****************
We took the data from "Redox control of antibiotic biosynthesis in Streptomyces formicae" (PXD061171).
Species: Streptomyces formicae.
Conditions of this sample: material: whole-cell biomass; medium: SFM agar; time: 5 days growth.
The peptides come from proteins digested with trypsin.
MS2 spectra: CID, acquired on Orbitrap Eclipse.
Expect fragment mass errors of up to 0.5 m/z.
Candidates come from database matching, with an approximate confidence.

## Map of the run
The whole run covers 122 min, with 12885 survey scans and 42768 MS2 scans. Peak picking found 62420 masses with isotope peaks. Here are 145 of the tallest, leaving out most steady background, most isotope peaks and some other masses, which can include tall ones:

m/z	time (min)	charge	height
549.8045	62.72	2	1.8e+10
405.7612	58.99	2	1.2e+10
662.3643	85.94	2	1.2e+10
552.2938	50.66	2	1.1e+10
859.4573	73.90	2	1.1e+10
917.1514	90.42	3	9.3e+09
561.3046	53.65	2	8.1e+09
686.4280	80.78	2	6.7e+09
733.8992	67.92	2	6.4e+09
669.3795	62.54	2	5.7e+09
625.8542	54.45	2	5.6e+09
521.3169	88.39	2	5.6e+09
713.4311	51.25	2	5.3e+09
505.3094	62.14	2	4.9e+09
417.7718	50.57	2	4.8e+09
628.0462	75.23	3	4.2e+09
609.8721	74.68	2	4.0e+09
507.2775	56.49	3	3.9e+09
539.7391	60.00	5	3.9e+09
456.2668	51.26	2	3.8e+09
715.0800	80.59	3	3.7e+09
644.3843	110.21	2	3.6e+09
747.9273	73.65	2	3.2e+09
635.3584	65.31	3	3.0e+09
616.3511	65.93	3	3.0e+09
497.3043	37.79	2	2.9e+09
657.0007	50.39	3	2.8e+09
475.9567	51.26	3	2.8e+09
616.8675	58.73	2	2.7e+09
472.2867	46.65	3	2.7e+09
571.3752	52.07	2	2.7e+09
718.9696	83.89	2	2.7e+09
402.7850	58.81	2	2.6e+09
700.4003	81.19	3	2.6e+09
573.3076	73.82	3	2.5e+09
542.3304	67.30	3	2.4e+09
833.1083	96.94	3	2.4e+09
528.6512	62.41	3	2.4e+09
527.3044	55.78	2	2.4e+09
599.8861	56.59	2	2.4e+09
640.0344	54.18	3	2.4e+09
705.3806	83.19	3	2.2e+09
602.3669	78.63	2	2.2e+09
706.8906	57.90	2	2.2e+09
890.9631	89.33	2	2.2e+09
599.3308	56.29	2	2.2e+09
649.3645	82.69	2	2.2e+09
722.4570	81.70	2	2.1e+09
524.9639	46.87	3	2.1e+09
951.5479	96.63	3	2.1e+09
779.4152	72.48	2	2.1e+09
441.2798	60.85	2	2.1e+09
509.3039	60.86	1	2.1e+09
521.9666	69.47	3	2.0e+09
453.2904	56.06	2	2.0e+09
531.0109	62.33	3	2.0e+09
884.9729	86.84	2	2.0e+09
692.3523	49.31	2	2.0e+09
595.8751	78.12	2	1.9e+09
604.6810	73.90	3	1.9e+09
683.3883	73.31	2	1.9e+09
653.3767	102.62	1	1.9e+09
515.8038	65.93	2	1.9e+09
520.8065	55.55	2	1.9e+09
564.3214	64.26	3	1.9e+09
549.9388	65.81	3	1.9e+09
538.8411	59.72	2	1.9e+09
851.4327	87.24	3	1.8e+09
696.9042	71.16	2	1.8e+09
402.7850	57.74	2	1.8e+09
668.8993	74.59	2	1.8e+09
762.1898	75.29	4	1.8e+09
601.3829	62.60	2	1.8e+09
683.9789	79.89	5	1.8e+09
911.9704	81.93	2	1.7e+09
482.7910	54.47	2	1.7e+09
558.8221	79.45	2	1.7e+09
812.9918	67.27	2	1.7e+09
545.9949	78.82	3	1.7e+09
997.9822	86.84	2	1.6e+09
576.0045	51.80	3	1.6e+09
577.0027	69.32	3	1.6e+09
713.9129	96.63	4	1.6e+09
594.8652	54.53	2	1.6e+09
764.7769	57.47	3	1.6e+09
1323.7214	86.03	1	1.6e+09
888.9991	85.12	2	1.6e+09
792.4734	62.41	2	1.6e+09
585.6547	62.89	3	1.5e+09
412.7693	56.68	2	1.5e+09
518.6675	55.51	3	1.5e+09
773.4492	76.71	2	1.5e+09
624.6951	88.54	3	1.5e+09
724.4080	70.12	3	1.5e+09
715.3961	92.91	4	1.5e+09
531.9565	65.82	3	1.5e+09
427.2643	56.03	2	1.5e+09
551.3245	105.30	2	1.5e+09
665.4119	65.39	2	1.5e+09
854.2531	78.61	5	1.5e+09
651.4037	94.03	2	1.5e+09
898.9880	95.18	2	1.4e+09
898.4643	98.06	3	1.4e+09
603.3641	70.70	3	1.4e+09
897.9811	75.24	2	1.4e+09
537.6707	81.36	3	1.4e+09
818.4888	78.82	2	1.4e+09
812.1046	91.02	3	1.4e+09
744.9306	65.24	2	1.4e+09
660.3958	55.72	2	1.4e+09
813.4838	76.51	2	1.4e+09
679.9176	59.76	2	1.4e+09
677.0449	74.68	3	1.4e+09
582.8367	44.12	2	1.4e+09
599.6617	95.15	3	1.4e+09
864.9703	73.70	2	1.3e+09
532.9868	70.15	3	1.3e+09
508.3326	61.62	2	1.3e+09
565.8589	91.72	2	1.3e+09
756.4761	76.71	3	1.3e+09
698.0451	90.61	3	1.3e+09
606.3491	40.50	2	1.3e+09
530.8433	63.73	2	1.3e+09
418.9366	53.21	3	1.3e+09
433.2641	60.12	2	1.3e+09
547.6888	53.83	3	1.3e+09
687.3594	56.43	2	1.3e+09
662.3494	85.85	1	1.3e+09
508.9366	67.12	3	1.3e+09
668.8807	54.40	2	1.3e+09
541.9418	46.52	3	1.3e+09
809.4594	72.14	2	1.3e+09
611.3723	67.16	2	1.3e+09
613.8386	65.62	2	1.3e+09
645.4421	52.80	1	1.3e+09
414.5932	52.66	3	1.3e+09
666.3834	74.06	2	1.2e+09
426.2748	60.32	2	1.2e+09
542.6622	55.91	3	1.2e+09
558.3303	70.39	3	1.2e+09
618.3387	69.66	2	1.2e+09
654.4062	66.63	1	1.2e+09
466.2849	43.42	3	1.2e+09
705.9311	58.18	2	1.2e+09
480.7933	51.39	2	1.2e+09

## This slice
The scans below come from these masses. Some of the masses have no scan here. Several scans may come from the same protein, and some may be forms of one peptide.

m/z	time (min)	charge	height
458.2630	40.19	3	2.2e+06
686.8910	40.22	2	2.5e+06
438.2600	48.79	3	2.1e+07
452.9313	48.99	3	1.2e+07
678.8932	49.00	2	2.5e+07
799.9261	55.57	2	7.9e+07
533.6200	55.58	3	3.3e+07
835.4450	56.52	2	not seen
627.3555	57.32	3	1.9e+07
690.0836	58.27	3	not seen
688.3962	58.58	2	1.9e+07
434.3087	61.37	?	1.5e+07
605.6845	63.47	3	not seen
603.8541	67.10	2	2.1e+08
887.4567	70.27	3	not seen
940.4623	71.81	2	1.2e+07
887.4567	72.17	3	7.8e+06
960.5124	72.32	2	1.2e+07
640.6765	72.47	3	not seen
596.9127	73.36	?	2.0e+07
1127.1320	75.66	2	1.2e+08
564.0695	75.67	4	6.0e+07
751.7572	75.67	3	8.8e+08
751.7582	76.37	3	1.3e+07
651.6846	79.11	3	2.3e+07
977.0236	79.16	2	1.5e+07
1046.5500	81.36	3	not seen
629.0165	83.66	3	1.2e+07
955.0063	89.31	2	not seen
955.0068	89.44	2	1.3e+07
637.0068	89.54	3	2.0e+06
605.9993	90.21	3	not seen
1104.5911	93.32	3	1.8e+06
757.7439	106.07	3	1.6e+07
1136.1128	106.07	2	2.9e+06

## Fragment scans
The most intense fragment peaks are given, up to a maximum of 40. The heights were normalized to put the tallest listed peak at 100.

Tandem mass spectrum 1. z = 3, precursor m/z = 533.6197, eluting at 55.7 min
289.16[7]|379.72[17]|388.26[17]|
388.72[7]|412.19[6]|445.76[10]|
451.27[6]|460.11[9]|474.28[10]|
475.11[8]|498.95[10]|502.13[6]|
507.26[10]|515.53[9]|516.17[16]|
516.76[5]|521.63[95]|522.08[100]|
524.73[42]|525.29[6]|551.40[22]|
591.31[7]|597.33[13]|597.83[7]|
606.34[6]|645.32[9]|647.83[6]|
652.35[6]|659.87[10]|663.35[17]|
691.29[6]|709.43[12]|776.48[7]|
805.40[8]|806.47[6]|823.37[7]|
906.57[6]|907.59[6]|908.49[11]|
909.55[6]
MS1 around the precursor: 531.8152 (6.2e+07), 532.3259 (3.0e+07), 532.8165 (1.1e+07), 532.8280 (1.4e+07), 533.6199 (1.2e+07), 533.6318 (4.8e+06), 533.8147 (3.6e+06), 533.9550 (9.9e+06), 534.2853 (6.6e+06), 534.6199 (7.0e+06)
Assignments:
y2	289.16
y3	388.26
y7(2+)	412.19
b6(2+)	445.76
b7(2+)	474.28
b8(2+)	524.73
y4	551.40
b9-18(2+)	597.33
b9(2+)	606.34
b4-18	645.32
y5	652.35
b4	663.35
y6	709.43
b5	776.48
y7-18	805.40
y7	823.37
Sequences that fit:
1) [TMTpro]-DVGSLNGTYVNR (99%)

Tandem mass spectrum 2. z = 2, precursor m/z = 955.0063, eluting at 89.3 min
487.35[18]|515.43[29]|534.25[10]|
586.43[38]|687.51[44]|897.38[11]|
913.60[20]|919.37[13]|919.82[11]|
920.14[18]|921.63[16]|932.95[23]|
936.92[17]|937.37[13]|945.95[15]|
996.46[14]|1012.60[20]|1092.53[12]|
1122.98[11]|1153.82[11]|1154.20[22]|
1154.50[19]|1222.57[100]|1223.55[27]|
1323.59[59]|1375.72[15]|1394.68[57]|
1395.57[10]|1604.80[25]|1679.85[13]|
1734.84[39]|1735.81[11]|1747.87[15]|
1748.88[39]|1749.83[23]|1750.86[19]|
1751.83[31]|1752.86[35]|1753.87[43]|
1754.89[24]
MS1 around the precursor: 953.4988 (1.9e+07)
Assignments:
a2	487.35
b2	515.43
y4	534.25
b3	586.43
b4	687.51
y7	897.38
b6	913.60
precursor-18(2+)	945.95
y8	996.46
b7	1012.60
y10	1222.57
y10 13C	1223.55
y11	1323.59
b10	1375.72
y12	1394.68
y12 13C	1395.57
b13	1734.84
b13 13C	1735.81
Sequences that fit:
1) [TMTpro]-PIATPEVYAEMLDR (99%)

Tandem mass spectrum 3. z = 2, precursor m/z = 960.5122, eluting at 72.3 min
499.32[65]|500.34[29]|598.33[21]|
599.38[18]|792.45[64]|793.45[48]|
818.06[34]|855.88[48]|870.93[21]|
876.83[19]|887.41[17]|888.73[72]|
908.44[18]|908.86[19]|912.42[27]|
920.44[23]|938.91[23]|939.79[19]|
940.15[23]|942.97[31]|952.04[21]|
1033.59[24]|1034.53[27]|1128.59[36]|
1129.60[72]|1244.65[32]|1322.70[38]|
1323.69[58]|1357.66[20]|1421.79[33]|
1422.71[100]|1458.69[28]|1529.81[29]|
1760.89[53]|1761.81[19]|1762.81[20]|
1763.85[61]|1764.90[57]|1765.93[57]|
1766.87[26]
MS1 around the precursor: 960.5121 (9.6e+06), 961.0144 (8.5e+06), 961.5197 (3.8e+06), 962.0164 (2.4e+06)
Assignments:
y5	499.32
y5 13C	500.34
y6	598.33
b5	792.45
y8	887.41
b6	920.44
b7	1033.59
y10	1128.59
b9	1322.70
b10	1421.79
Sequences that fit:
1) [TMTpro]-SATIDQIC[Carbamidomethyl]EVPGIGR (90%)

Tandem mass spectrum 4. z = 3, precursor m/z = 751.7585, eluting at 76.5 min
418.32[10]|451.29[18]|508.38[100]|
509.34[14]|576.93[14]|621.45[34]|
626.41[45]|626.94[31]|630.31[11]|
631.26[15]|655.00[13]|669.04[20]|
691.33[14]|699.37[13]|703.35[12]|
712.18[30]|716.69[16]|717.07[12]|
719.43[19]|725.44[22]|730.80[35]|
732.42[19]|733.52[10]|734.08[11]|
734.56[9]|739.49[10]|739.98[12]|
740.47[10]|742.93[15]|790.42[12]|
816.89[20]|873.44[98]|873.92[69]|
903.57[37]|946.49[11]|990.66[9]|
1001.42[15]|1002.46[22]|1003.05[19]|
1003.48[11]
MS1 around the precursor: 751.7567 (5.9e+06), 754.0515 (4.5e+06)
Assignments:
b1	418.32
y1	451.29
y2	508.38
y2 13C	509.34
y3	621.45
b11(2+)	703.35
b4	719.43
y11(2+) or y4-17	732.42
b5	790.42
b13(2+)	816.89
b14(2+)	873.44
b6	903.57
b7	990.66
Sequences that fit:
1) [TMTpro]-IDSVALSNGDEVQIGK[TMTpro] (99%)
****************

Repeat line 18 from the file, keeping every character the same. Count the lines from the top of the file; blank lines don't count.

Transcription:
686.4280	80.78	2	6.7e+09